Information Security - A Shared Responsibility

A Connecticut College blog dedicated to education in the cybersecurity landscape

Mobile Device Encryption

In a time when smartphones have become so entrenched in our daily activity, it is important to consider how to protect your data on these  devices.lockedphone

Encryption, a way to protect data at rest, is easier explained in terms of a bank vault. Once an attacker has breached the vault door, the cash is available and unprotected. Think of encryption as a “dye pack” that explodes and renders the cash useless behind the vault. Though less permanent than my example, encryption further protects the data on your hardware by essentially scrambling it to an unreadable form. The good news is that it is fairly easy to enable on your smartphone, as you will read below.

There is certainly no global encryption standard or method for all smartphones, and in this article I will briefly compare and contrast stock encryption methods offered on the two most popular platforms: iOS and Android.

 

iOS 

The iOS platform uses a file-based encryption (FBE) standard, and therefore requires minimal effort for an iPhone user to encrypt their device. As long as the user has a lock screen passcode set (which you absolutely should), content on the device is encrypted. Every file and keychain item is protected to some degree while the screen is locked. On your phone, open Settings, then select “Touch ID & Passcode” to turn this on.

iphone_encryption

Taking a slightly deeper dive for the tech enthusiasts, there are four protection classes that each file on the phone is assigned, and this “class” method allows users to see certain data when the phone is locked. One of the four classes even allows you to create files behind a locked screen, i.e. the camera functionality. Due to the camera application’s encryption class, you can take a photo when the phone is locked, but once you close out of the photo it is encrypted.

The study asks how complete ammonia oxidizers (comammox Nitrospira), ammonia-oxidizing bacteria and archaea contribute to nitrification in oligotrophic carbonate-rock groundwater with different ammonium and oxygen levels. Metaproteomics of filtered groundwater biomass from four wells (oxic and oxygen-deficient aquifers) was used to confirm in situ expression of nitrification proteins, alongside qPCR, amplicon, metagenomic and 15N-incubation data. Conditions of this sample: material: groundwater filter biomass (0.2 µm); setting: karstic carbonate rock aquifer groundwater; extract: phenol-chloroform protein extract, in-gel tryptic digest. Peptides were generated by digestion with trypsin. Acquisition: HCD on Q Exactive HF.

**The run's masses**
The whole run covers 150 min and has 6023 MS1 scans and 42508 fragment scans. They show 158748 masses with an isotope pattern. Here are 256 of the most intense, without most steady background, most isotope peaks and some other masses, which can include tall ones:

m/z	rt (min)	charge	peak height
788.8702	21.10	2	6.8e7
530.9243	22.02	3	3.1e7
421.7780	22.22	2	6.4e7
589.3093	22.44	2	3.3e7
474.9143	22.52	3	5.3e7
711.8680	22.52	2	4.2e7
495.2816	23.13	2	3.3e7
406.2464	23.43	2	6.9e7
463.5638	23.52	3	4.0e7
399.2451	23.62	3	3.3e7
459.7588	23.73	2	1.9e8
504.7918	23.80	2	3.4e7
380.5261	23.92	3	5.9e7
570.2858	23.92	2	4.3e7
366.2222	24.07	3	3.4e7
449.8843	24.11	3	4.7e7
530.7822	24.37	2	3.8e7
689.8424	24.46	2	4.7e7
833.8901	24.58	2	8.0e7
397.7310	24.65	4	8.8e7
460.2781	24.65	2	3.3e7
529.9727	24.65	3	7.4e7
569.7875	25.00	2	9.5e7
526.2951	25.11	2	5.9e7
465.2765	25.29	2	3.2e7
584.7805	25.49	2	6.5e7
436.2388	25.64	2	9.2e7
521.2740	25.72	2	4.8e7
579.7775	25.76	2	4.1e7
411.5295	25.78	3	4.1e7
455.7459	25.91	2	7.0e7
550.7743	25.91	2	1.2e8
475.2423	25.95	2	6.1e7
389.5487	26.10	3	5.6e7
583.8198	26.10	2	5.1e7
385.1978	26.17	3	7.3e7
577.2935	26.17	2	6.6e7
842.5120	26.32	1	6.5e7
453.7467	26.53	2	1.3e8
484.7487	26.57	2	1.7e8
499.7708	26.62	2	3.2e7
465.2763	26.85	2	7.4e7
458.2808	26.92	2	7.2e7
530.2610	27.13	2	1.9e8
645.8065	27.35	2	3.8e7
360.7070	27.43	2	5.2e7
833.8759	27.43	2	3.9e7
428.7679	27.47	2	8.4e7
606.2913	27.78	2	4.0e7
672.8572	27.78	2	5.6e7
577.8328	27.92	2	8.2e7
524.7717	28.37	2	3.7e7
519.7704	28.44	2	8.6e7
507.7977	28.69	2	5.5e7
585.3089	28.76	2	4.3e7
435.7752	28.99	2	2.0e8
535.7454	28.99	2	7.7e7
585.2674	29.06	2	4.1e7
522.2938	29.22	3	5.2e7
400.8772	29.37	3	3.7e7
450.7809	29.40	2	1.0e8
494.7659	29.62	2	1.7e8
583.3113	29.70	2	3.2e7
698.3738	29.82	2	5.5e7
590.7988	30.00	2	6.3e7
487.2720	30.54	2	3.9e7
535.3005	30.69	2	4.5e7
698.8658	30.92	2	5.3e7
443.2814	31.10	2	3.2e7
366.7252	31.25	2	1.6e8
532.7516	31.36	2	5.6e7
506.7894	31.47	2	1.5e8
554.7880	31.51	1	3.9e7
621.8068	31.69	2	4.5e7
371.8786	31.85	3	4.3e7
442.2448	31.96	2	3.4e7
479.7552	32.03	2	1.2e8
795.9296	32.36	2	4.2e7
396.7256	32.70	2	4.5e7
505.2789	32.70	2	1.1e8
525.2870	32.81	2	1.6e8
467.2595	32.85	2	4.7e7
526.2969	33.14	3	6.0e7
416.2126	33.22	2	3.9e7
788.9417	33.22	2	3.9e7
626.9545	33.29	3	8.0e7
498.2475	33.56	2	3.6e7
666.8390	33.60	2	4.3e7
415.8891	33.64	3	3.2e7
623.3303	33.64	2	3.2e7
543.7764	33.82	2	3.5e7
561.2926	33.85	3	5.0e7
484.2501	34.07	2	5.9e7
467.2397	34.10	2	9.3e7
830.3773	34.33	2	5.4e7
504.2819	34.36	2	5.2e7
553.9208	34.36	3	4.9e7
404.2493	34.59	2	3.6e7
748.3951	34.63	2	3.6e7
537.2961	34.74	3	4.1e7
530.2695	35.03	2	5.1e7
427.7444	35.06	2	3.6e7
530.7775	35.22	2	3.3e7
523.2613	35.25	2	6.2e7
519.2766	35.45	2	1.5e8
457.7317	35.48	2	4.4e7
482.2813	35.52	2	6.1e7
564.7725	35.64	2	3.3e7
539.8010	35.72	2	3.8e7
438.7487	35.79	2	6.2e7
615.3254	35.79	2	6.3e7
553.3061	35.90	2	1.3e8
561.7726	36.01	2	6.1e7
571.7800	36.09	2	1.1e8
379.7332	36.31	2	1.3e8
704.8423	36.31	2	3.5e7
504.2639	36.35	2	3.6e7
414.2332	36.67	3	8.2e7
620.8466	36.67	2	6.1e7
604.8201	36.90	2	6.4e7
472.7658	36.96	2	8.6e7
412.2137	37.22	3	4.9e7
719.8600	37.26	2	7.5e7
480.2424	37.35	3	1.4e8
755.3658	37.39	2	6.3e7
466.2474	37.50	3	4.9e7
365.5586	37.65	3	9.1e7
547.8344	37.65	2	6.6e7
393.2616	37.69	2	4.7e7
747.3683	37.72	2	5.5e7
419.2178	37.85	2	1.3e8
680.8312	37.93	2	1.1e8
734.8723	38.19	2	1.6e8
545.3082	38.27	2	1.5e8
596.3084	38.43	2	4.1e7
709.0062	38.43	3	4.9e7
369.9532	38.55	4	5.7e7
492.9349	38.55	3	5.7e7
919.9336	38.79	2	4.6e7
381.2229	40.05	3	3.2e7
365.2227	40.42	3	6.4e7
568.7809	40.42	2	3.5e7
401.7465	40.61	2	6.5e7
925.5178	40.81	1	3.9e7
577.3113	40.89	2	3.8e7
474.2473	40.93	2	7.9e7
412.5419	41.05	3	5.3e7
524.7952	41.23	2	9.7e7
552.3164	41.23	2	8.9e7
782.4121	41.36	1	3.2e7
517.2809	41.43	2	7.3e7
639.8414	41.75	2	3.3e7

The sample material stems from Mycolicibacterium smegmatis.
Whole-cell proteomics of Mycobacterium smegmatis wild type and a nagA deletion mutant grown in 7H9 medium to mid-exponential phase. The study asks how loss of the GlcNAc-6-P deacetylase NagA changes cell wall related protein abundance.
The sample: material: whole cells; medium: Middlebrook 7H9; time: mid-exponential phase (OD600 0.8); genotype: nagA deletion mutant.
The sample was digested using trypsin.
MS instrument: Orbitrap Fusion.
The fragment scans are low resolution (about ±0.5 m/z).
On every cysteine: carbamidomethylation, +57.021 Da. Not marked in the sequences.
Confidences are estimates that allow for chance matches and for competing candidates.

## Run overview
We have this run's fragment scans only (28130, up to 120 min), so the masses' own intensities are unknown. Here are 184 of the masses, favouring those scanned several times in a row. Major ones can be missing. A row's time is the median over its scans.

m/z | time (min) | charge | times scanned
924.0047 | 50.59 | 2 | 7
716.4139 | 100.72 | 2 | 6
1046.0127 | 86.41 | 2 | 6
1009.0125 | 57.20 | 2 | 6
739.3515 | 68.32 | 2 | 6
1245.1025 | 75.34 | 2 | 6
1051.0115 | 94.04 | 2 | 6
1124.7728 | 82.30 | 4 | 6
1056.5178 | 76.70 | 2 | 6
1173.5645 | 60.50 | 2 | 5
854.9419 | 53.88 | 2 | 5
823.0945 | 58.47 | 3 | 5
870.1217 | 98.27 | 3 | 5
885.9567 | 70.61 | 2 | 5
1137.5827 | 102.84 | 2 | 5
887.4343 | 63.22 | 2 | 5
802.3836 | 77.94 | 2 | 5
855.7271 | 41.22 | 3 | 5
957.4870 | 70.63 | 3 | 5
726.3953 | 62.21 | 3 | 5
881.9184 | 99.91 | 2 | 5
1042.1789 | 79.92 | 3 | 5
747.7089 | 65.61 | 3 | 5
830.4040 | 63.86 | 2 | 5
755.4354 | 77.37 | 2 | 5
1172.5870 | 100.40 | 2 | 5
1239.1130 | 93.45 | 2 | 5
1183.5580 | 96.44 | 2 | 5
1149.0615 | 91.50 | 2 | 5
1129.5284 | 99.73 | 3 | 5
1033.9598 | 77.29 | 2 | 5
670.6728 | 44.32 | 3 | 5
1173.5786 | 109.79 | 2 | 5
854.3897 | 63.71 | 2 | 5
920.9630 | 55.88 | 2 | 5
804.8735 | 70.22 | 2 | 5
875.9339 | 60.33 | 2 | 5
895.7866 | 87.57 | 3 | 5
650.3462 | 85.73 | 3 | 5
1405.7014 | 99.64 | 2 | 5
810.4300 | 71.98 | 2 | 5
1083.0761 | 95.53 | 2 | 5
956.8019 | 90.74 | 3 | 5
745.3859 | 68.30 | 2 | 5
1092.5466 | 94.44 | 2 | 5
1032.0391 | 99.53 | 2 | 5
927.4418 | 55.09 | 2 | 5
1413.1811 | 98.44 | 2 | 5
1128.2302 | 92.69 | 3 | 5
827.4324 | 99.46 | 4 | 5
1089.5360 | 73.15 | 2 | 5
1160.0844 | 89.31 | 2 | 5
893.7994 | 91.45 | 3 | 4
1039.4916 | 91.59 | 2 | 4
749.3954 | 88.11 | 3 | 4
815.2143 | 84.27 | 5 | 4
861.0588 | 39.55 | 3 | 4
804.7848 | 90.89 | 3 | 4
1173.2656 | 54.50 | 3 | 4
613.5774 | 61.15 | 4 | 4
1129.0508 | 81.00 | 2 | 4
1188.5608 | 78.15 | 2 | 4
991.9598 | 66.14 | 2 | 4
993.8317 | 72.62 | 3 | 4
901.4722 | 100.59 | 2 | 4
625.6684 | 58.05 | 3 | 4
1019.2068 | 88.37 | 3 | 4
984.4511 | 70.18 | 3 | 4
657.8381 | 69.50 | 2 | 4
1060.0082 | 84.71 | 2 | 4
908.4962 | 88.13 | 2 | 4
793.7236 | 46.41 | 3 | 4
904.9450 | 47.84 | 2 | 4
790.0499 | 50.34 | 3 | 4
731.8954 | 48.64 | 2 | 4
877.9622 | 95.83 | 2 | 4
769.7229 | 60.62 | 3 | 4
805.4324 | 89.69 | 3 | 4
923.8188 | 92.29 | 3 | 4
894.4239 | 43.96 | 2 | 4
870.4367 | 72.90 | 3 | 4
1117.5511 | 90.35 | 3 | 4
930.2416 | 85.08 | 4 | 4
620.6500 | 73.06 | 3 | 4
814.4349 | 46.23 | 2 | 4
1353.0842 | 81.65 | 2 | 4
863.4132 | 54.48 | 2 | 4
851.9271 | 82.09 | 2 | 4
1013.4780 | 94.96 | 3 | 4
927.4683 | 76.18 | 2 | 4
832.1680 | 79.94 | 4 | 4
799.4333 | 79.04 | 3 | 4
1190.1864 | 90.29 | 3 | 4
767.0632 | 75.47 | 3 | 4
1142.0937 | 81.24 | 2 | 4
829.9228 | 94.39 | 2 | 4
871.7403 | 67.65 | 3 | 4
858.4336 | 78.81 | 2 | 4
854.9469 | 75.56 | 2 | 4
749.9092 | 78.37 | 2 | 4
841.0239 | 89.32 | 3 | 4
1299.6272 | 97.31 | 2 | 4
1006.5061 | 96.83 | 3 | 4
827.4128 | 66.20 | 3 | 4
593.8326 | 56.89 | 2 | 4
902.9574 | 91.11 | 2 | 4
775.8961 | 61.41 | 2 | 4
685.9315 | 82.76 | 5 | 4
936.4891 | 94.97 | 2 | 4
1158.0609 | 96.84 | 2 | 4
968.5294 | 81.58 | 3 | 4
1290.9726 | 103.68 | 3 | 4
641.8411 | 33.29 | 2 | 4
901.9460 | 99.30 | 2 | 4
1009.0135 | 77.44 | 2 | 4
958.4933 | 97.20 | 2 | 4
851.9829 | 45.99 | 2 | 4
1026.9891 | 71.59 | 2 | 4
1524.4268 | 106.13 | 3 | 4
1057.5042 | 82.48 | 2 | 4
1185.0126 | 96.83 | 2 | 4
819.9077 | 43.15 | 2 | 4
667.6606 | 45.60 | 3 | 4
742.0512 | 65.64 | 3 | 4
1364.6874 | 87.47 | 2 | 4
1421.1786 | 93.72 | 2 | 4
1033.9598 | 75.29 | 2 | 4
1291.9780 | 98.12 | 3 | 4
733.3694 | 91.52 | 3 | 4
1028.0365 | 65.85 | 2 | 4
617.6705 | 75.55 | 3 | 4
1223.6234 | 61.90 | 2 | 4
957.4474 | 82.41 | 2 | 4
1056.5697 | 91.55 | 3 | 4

To provide another example, notice that when the phone is locked and you receive a phone call, the phone can retrieve data from your contacts to identify and display the information correctly. This is because the class of encryption used here is not tied to the PIN the user enters.

 

Android

In contrast to iOS, Android uses Full-Disk Encryption (FDE), an all-or-nothing approach that encrypts disks at the sector level. A bit more effort is required to set up this encryption, but it is fairly simple. In Android version 7 you can find this under Settings > Lock Screen and Security > Secure Startup

android_encryption

 

Since the release of Android 7, named “Nougat,” File-Based Encryption (similar to that used in iOS) is actually available and automatically turned on with most new phones that are shipped. It is called “Direct Boot,” and contains only two categories (short of Apple’s four classes). One category allows access to files before entering a pin or passcode, and the other allows access only after a successful login. This is not as extensive as Apple’s FBE, and therefore encryption is not provided by default after the user first unlocks their phone. It is, however, a step in a new direction for Google, and an acknowledgement to a balance between functionality and security for their platform.

 

Which platform offers a more secure solution?

The answer depends on how you value and measure security. Only Android offers a sector-level full disk encryption method. This renders your phone a useless “brick” while it is off, until you decrypt by entering the pin or password upon startup. Even with the new file-based encryption however, there is no protection enforced after the first login. The only protection is your lock screen, acting as a “single locked door between the thief and the room of treasure.”